Cancer will be cured in 2060, and organizations are creating children for infertile couples using the features of both parents, but these children can be switched off with a button because they’re bots. The good thing is that the bots won’t have ‘Summer Heart,’ though—a condition incurred by pregnant mothers and babies by massive amounts of smoke inhalation during the forest fires of the 2030s and 40s. To avoid losing their memories because of dementia caused by this condition, the Summer Heart patients need to upload their memories to a cloud to ensure they don’t forget what’s important to them. In the late 2050s, people will upload their memories, and your memory will become public property if you fail to pay the premium for using the cloud to store your memories. It sounds like an episode from “Black Mirror,” and that might not make sense in 2023 when we still don’t have flying cars, but who knows how far science will advance in two more decades? However, one thing is certain: the big conglomerates will do anything possible to create better cars, improved technology, and every other way to provide electricity to the 9.96 billion people living on Earth at that time, but they won’t take any meaningful steps to curb the insane heat or the severe smog.


The show presents Bilton as the central evildoer and the face of all the wrongs that Earth has faced, and in the end, he gets charged with 25 years of prison in space, but he’s just the representation of the billionaires who are taking their private jet to their private islands while enjoying a glass of Pinot Noir or the celebrity singers whose private jet planes emit upwards of 8,000 metric tons of carbon because of their frequent touring. 1% of the wealth of the billionaires of the world spent towards activities like ocean clean-ups, installing solar panels, and stopping the unbridled waste-dumping into oceans can make these missions a success, but they’re too busy buying private islands; where would they find the time?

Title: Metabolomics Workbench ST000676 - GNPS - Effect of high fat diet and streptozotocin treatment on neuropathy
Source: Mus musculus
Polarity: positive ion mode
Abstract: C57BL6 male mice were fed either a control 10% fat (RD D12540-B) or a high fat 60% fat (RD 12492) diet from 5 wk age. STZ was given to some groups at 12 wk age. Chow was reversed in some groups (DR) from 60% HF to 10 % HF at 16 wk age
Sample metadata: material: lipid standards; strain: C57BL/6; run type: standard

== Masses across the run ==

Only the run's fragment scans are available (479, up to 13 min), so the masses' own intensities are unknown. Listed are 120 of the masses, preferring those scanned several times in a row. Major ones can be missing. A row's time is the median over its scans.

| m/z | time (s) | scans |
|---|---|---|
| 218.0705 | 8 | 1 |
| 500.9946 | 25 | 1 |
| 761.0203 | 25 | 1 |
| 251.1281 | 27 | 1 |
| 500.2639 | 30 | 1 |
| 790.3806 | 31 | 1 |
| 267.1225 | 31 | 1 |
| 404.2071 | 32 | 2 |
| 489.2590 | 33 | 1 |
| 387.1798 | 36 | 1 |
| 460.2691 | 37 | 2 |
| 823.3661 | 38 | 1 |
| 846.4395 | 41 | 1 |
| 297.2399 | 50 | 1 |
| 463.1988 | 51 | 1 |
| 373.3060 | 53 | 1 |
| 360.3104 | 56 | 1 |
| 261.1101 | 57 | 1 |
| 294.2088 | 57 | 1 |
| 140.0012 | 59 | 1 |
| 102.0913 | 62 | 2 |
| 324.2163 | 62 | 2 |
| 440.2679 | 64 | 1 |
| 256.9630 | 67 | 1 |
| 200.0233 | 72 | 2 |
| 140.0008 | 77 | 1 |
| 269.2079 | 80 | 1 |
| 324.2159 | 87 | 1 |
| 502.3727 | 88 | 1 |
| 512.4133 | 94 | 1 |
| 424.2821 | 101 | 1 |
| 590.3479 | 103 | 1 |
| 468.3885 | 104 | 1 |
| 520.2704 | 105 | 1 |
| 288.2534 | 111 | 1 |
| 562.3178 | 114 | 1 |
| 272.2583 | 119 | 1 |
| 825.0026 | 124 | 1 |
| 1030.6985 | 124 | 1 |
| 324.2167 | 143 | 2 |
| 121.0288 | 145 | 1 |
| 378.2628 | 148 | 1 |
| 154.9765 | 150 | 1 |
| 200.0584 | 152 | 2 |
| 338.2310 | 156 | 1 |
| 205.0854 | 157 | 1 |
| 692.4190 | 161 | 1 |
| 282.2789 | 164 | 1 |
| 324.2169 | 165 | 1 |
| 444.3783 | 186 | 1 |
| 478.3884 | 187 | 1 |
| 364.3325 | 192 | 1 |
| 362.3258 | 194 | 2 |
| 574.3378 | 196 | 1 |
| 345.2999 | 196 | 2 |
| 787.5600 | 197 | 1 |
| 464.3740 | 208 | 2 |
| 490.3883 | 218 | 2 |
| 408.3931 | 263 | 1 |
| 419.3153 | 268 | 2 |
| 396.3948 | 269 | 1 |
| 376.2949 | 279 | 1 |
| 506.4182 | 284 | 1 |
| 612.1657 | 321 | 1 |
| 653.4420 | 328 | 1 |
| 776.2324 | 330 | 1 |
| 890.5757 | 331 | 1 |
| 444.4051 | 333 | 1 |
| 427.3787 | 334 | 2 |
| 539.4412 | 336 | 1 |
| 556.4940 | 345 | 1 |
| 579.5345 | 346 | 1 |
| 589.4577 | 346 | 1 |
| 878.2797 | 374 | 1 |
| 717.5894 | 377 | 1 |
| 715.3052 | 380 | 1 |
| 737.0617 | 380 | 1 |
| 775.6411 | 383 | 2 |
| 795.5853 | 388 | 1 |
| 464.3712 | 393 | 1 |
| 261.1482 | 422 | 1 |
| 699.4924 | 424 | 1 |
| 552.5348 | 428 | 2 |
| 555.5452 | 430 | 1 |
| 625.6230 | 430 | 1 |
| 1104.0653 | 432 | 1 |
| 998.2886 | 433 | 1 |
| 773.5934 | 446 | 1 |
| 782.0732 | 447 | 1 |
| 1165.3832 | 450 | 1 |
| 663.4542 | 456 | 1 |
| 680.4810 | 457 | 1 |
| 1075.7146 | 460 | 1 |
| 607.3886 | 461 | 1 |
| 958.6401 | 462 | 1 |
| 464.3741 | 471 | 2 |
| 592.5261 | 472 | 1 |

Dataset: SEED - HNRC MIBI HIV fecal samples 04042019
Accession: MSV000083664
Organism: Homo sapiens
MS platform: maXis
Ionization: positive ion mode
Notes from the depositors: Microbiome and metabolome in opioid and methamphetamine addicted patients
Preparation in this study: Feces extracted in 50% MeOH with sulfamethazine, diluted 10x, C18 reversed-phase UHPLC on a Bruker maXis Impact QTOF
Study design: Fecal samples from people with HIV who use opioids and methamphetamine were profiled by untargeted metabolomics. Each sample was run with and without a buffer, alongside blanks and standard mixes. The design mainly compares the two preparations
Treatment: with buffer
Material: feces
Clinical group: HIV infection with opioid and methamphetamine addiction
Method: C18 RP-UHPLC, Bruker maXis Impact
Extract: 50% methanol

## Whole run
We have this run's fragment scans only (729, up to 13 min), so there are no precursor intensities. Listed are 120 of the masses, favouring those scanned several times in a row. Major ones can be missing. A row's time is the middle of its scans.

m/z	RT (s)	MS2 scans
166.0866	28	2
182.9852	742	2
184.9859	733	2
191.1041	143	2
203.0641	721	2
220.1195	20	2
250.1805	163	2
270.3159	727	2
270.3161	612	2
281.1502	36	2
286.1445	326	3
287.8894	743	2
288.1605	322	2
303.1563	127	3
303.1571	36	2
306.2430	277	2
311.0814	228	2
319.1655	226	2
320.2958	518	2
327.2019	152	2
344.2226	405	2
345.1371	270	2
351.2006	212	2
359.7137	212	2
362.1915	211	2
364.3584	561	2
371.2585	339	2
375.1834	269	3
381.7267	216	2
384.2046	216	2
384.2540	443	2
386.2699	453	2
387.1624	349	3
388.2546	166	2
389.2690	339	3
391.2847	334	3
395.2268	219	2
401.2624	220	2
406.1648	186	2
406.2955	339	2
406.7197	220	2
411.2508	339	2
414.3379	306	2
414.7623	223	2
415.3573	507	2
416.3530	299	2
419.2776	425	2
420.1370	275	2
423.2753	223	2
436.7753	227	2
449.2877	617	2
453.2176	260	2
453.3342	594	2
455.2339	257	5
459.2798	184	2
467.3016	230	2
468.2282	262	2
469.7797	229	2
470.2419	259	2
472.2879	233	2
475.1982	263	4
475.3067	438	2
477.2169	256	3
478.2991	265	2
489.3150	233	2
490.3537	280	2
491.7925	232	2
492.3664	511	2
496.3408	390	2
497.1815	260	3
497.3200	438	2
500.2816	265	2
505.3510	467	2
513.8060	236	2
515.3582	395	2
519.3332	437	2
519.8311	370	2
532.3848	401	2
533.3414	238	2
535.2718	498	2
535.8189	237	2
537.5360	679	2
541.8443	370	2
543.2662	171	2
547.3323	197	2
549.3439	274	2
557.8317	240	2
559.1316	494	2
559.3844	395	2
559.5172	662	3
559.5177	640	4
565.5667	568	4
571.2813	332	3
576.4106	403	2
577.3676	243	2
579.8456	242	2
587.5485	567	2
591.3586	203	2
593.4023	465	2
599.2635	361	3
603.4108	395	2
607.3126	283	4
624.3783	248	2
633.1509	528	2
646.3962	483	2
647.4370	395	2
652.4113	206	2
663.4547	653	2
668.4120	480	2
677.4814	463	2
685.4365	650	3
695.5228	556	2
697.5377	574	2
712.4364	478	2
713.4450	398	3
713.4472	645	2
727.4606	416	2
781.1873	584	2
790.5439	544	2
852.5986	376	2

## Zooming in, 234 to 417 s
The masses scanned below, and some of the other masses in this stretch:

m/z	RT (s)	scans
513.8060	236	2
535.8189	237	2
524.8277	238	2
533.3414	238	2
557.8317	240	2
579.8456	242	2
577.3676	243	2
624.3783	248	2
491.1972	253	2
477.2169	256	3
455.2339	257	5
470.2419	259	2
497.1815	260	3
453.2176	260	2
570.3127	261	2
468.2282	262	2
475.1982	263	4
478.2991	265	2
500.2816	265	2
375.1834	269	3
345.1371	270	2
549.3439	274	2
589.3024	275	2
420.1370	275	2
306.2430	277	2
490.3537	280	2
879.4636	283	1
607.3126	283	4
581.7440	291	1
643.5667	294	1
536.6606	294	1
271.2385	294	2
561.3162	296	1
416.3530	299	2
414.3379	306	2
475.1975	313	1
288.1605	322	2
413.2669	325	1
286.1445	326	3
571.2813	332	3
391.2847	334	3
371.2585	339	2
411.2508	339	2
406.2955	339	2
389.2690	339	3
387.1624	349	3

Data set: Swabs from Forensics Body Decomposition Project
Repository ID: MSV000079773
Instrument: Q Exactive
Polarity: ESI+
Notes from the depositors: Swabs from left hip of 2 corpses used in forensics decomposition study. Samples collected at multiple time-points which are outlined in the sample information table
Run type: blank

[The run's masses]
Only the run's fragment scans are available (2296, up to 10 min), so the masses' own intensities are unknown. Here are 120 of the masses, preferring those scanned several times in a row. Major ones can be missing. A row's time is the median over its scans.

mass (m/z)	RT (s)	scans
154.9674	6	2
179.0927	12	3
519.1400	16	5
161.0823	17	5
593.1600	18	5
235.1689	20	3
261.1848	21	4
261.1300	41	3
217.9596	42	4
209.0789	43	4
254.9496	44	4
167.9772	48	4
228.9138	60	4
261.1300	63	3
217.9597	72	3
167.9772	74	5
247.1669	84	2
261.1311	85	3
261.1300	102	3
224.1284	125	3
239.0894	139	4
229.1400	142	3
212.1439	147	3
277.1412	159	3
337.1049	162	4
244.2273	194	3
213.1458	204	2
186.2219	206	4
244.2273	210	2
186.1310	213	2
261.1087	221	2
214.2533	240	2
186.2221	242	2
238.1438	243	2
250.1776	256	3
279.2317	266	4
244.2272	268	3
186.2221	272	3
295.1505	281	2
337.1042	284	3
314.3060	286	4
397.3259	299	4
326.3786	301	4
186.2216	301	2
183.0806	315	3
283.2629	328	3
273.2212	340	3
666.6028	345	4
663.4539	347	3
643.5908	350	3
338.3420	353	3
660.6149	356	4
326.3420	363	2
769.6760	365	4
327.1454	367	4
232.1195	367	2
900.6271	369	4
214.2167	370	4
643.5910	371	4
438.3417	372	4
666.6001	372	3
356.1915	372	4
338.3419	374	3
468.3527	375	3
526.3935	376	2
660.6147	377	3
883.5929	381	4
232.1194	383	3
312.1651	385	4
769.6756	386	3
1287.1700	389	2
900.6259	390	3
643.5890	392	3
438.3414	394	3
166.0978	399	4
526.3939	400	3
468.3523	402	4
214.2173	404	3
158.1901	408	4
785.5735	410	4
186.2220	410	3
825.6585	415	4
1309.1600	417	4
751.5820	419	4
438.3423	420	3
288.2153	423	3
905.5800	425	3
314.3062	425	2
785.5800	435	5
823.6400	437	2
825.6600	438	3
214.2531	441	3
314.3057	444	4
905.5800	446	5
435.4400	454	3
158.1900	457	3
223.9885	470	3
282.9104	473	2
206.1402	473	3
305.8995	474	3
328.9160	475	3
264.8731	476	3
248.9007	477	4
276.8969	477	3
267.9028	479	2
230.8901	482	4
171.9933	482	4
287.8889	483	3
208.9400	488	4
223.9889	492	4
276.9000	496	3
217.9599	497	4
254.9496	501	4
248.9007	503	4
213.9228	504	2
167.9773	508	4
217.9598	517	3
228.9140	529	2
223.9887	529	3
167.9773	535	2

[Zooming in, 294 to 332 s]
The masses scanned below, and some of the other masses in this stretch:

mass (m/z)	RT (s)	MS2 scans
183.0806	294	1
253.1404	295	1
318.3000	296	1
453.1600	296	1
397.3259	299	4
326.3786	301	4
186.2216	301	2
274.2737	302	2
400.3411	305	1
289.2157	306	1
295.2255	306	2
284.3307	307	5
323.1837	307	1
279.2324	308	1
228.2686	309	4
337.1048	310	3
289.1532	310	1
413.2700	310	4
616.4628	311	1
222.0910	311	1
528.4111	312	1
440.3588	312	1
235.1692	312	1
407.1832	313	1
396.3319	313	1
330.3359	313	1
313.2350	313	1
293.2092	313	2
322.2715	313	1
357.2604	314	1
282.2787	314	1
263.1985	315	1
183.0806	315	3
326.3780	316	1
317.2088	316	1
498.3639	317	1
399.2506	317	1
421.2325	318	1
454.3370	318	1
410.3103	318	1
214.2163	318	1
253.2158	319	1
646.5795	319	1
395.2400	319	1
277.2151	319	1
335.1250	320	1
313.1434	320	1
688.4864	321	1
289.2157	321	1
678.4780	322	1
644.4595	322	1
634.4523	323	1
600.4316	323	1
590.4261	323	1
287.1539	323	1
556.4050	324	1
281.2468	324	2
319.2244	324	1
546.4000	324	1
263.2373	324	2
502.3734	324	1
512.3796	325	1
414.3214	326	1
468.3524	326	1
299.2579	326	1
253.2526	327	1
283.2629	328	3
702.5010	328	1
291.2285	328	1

By the end of the show, Bilton is found guilty of ecocide and sent to a space prison, but will that happen to the billionaires who commit just as much harm to the environment? We could hazard a guess that they’ll get away scot-free while the have-nots die from the severe temperatures and more and more species continue dying out. If you watched “Extrapolations” and the show scared you, realize that the people in 2070 didn’t have the choices that we do. Plant a tree, reduce the carbon output, and try to protect the habitats of the animals and birds that depend on humans to survive. The show gives a message about the world we’re leaving for the next generation, and it’s up to us to decide whether we want to make the dystopic horrors of “Extrapolations” a reality or not.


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Indrayudh Talukdar
Indrayudh Talukdar
Indrayudh has a master's degree in English literature from Calcutta University and a passion for all things in cinema. He loves writing about the finer aspects of cinema, although he is also an equally big fan of webseries and anime. In his free time, Indrayudh loves playing video games and reading classic novels.